The town centre’s Marks and Spencer building has plunged in value by £14million since being bought by Bolton Council, according to claims made during a town hall meeting.

The Deansgate store announced its closure in January 2023, sparking widespread dismay at the state of Bolton’s high street and has remained vacant ever since.

Speaking this week's budget meeting, Cllr Martyn Cox, leader of the opposition Conservative Group claimed that since being bought by the council in 2019, the building had dramatically dropped in value. 

He said: "One of the things we inherited, that was Labour’s parting gift to us, they bought the Marks and Spencer building for £15million.

“I cannot for the life of me think that that had to do with our town centre regeneration projects.

The Bolton News: Marks and Spencer closed last yearMarks and Spencer closed last year (Image: Newsquest)

“We had five clear intervention areas that we were going to intervein in in order to regenerate and that never included the Marks and Spencer building.”

He added: “We spent about £15million of it and it is now worth about a million pounds.

“It was one of the worst capital allocation decisions that this council has ever made.”

The budget debated at Bolton Town Hall last night agreed to a council tax rise of more than five per cent and cuts to services like recycling and street lighting.

This will come into effect from the start of the new financial year in April.

Speaking about the M&S purchase after last night's meeting, Cllr Cox said: “It was a very foolish purchase which has cost the tax payer an awful lot of money.”

He added: “I think we’d be lucky now to get £1million for it.”

The building had been purchased by Bolton Council in 2019, then under Labour control, apparently as part of the plans to access Crompton Place.

But Cllr Cox has claimed that this was not part of what he understood to be the wider plan to regeneration of the town centre.

He said: “The purchase had nothing to do with the town centre regeneration scheme.

“We had five regeneration areas, none of which were the Marks and Spencer building.”

After buying the building, Bolton Council continued to rent it to the retailer until its closure in 2023.

Cllr Cox said: “I was told at the time that it would help negotiate away Marks and Spencer's access rights to Crompton Place.”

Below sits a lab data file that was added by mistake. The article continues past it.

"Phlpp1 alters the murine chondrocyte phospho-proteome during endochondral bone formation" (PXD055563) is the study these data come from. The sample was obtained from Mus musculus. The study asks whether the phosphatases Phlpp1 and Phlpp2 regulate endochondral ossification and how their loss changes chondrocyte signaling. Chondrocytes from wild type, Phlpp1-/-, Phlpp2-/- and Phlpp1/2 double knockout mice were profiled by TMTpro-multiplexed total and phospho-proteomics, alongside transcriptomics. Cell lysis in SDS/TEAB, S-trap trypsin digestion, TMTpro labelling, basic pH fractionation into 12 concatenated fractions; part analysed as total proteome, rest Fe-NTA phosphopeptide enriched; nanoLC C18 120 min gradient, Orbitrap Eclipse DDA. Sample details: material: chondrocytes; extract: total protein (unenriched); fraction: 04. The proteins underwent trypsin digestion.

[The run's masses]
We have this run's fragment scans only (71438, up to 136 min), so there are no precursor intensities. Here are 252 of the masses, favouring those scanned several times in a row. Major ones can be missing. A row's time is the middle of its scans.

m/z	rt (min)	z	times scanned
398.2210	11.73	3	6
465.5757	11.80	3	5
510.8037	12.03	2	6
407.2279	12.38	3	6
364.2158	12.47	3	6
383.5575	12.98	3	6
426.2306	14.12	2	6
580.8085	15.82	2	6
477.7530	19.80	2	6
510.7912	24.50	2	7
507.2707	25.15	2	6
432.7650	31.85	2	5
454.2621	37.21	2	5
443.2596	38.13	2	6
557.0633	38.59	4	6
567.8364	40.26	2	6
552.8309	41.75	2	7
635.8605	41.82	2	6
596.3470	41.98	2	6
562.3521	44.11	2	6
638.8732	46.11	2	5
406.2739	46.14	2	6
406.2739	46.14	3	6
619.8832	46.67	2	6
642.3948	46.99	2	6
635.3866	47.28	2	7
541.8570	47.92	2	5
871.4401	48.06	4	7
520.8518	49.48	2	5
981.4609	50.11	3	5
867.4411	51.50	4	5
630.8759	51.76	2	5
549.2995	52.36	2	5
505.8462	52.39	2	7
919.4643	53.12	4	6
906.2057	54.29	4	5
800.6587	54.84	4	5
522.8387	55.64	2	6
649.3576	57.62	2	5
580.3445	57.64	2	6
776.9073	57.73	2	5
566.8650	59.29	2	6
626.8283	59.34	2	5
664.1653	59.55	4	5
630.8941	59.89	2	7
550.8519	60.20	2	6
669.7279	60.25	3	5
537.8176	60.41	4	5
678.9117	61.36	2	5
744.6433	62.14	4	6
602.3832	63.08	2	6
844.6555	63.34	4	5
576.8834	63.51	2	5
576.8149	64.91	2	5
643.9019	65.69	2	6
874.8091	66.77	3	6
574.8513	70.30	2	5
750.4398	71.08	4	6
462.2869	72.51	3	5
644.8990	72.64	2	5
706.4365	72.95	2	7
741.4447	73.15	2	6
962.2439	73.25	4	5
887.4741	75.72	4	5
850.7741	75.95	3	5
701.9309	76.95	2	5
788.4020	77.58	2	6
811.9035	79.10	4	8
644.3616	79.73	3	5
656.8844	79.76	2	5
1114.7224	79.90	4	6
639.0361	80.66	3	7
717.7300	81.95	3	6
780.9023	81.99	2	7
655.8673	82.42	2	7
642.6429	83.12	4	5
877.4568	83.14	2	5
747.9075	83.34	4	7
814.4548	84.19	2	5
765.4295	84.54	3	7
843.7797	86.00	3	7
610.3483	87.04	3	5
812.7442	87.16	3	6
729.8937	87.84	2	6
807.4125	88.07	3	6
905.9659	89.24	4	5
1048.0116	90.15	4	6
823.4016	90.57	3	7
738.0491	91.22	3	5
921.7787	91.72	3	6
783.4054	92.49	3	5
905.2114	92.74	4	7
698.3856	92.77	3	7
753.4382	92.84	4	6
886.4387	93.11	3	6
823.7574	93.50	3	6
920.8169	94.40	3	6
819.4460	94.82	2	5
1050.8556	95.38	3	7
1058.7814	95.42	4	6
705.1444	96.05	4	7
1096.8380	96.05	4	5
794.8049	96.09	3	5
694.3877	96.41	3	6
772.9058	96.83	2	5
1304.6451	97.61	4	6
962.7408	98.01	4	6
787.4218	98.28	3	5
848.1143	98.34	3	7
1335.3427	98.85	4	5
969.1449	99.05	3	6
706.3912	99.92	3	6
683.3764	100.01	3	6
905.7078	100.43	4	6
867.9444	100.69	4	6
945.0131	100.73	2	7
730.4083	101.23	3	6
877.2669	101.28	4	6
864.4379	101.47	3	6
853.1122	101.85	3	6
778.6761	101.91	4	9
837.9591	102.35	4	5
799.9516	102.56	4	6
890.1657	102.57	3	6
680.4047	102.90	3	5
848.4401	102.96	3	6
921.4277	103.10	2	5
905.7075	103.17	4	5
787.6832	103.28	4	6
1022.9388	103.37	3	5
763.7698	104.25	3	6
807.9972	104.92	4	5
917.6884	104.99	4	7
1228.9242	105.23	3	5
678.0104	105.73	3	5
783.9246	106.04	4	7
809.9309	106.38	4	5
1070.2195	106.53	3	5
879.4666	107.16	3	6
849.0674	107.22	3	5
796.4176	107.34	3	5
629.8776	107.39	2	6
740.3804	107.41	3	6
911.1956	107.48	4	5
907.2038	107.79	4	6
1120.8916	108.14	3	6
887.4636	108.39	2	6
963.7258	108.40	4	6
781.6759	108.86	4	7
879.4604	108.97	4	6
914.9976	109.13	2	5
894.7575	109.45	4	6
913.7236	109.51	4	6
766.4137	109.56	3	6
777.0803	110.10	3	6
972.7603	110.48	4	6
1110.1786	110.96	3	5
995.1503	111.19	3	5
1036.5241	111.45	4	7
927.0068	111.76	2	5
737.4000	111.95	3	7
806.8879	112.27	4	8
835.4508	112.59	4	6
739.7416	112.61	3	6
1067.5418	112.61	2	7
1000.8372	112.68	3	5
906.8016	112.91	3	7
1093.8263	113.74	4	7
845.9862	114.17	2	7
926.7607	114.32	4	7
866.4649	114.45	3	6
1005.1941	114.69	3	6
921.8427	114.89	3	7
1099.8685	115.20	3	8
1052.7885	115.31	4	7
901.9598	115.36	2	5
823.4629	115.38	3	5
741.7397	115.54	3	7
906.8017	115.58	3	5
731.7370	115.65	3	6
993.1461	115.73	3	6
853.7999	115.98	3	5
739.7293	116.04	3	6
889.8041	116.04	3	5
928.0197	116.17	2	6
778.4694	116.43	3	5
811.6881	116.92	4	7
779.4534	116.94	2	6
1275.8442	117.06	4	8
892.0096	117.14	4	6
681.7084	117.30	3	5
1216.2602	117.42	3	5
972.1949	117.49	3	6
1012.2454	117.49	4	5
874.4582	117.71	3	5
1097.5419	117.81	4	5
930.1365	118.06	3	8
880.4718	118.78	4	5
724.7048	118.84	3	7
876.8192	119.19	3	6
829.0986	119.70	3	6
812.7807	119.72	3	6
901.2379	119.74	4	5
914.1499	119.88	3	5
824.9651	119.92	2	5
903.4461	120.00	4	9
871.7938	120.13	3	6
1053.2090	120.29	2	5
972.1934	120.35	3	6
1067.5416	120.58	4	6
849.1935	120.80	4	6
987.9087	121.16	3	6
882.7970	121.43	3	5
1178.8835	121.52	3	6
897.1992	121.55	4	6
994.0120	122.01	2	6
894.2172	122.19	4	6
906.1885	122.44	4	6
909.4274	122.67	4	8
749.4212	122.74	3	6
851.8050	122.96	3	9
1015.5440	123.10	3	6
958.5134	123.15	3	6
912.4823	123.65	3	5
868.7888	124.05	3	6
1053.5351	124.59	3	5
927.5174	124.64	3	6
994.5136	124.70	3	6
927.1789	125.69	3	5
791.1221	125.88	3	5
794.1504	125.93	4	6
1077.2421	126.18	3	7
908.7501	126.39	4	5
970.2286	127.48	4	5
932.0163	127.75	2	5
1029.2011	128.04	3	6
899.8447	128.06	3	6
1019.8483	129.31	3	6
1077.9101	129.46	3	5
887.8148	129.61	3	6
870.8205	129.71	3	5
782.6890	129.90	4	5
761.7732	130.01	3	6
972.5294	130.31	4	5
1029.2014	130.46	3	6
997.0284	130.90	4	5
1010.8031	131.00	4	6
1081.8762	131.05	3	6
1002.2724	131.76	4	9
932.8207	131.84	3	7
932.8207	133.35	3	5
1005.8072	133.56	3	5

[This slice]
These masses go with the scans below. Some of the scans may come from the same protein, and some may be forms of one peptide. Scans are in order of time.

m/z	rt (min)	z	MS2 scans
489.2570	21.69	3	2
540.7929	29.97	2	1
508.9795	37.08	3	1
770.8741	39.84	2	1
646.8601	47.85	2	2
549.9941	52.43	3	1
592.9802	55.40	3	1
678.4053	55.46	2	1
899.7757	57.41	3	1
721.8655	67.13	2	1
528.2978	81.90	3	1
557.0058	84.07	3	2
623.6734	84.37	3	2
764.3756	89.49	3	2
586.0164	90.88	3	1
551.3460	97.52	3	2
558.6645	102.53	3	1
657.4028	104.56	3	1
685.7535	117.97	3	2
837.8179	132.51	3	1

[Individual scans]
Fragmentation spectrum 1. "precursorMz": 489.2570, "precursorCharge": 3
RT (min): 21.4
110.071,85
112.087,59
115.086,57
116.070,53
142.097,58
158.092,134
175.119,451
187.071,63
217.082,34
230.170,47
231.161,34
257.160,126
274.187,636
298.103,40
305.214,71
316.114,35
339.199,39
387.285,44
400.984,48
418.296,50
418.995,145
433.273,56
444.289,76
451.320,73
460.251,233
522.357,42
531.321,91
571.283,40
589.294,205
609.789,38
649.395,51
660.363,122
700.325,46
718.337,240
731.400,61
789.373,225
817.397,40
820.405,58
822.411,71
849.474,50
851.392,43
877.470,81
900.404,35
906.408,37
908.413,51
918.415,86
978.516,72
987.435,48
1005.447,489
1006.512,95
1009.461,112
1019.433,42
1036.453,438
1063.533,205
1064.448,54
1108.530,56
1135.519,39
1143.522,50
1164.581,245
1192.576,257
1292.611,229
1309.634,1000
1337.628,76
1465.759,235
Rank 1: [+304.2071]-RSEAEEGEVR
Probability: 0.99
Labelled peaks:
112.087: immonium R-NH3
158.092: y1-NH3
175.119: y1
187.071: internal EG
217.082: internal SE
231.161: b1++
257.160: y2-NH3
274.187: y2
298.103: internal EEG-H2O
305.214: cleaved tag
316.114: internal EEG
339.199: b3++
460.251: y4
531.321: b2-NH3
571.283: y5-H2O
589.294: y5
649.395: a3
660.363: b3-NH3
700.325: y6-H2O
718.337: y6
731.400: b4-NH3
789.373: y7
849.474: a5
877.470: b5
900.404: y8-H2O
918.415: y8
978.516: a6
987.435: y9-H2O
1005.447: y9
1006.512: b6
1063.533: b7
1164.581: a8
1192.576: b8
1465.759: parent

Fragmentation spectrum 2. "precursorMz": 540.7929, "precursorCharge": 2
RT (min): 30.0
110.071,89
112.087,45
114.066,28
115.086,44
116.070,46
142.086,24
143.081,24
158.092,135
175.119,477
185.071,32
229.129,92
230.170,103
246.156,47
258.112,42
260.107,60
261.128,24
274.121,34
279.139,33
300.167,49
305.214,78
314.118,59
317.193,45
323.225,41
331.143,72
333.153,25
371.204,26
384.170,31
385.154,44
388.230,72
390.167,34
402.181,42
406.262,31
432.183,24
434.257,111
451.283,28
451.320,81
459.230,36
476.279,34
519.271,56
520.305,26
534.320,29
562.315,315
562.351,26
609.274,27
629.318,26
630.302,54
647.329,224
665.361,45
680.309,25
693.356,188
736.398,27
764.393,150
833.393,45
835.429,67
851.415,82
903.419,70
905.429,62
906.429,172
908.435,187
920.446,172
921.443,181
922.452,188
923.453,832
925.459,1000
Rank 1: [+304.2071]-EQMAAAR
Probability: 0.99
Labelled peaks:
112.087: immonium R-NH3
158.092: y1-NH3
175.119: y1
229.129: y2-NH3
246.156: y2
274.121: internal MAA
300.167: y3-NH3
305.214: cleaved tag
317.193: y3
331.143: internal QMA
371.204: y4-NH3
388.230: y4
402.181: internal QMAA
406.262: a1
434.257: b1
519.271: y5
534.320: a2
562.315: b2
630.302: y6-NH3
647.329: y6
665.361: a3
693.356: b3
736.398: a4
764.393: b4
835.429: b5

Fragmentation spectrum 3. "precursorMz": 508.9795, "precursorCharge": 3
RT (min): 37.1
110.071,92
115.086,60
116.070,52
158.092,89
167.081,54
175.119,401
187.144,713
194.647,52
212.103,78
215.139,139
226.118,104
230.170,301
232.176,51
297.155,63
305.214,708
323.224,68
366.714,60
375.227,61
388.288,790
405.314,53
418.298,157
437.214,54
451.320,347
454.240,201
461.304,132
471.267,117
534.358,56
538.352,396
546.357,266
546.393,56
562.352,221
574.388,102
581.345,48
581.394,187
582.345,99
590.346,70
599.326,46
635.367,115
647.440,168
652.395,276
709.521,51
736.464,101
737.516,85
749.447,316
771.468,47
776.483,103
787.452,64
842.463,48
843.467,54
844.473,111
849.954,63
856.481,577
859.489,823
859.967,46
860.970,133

He added: “We get a rental income from it and it’s a decent rental income but ultimately the council didn’t borrow all this money so it could be a landlord in the town, it was supposed to be for the regeneration of our town centre.”

Cllr Cox made the claims about the loss of value during a speech to a full meeting of Bolton Council called to debate this year’s budget.

But Bolton Council leader, Labour's Cllr Nick Peel, says that since 2019 the building has earned around £1M in revenue for the authority every year and that it will be key to the redevelopment of Crompton Place.

He said: "The big thing is that we own the building, the council own the building, which is going to be absolutely crucial for our plans for Crompton Place.

"It's going to be crucial because of access rights so we needed to have that ownership.

"We couldn't make moves on Crompton Place unless we had control of the building."

He added: "The Tories were supportive of it in 2019, they were then in power four years, and we've now picked it up again."

Marks and Spencer announced its plans to close in January of that year citing “changing shopping habits” before its doors finally closed for good that April.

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Several months on the building still stands empty.

In January this year a source in the council’s ruling Labour group claimed to have been told by officers not to ask public questions about its future.

He said that he had been told the issue was too “commercially sensitive” to be discussed in a public forum.

Responding at the time, a council spokesperson said that discussions about the future of the building were “ongoing.”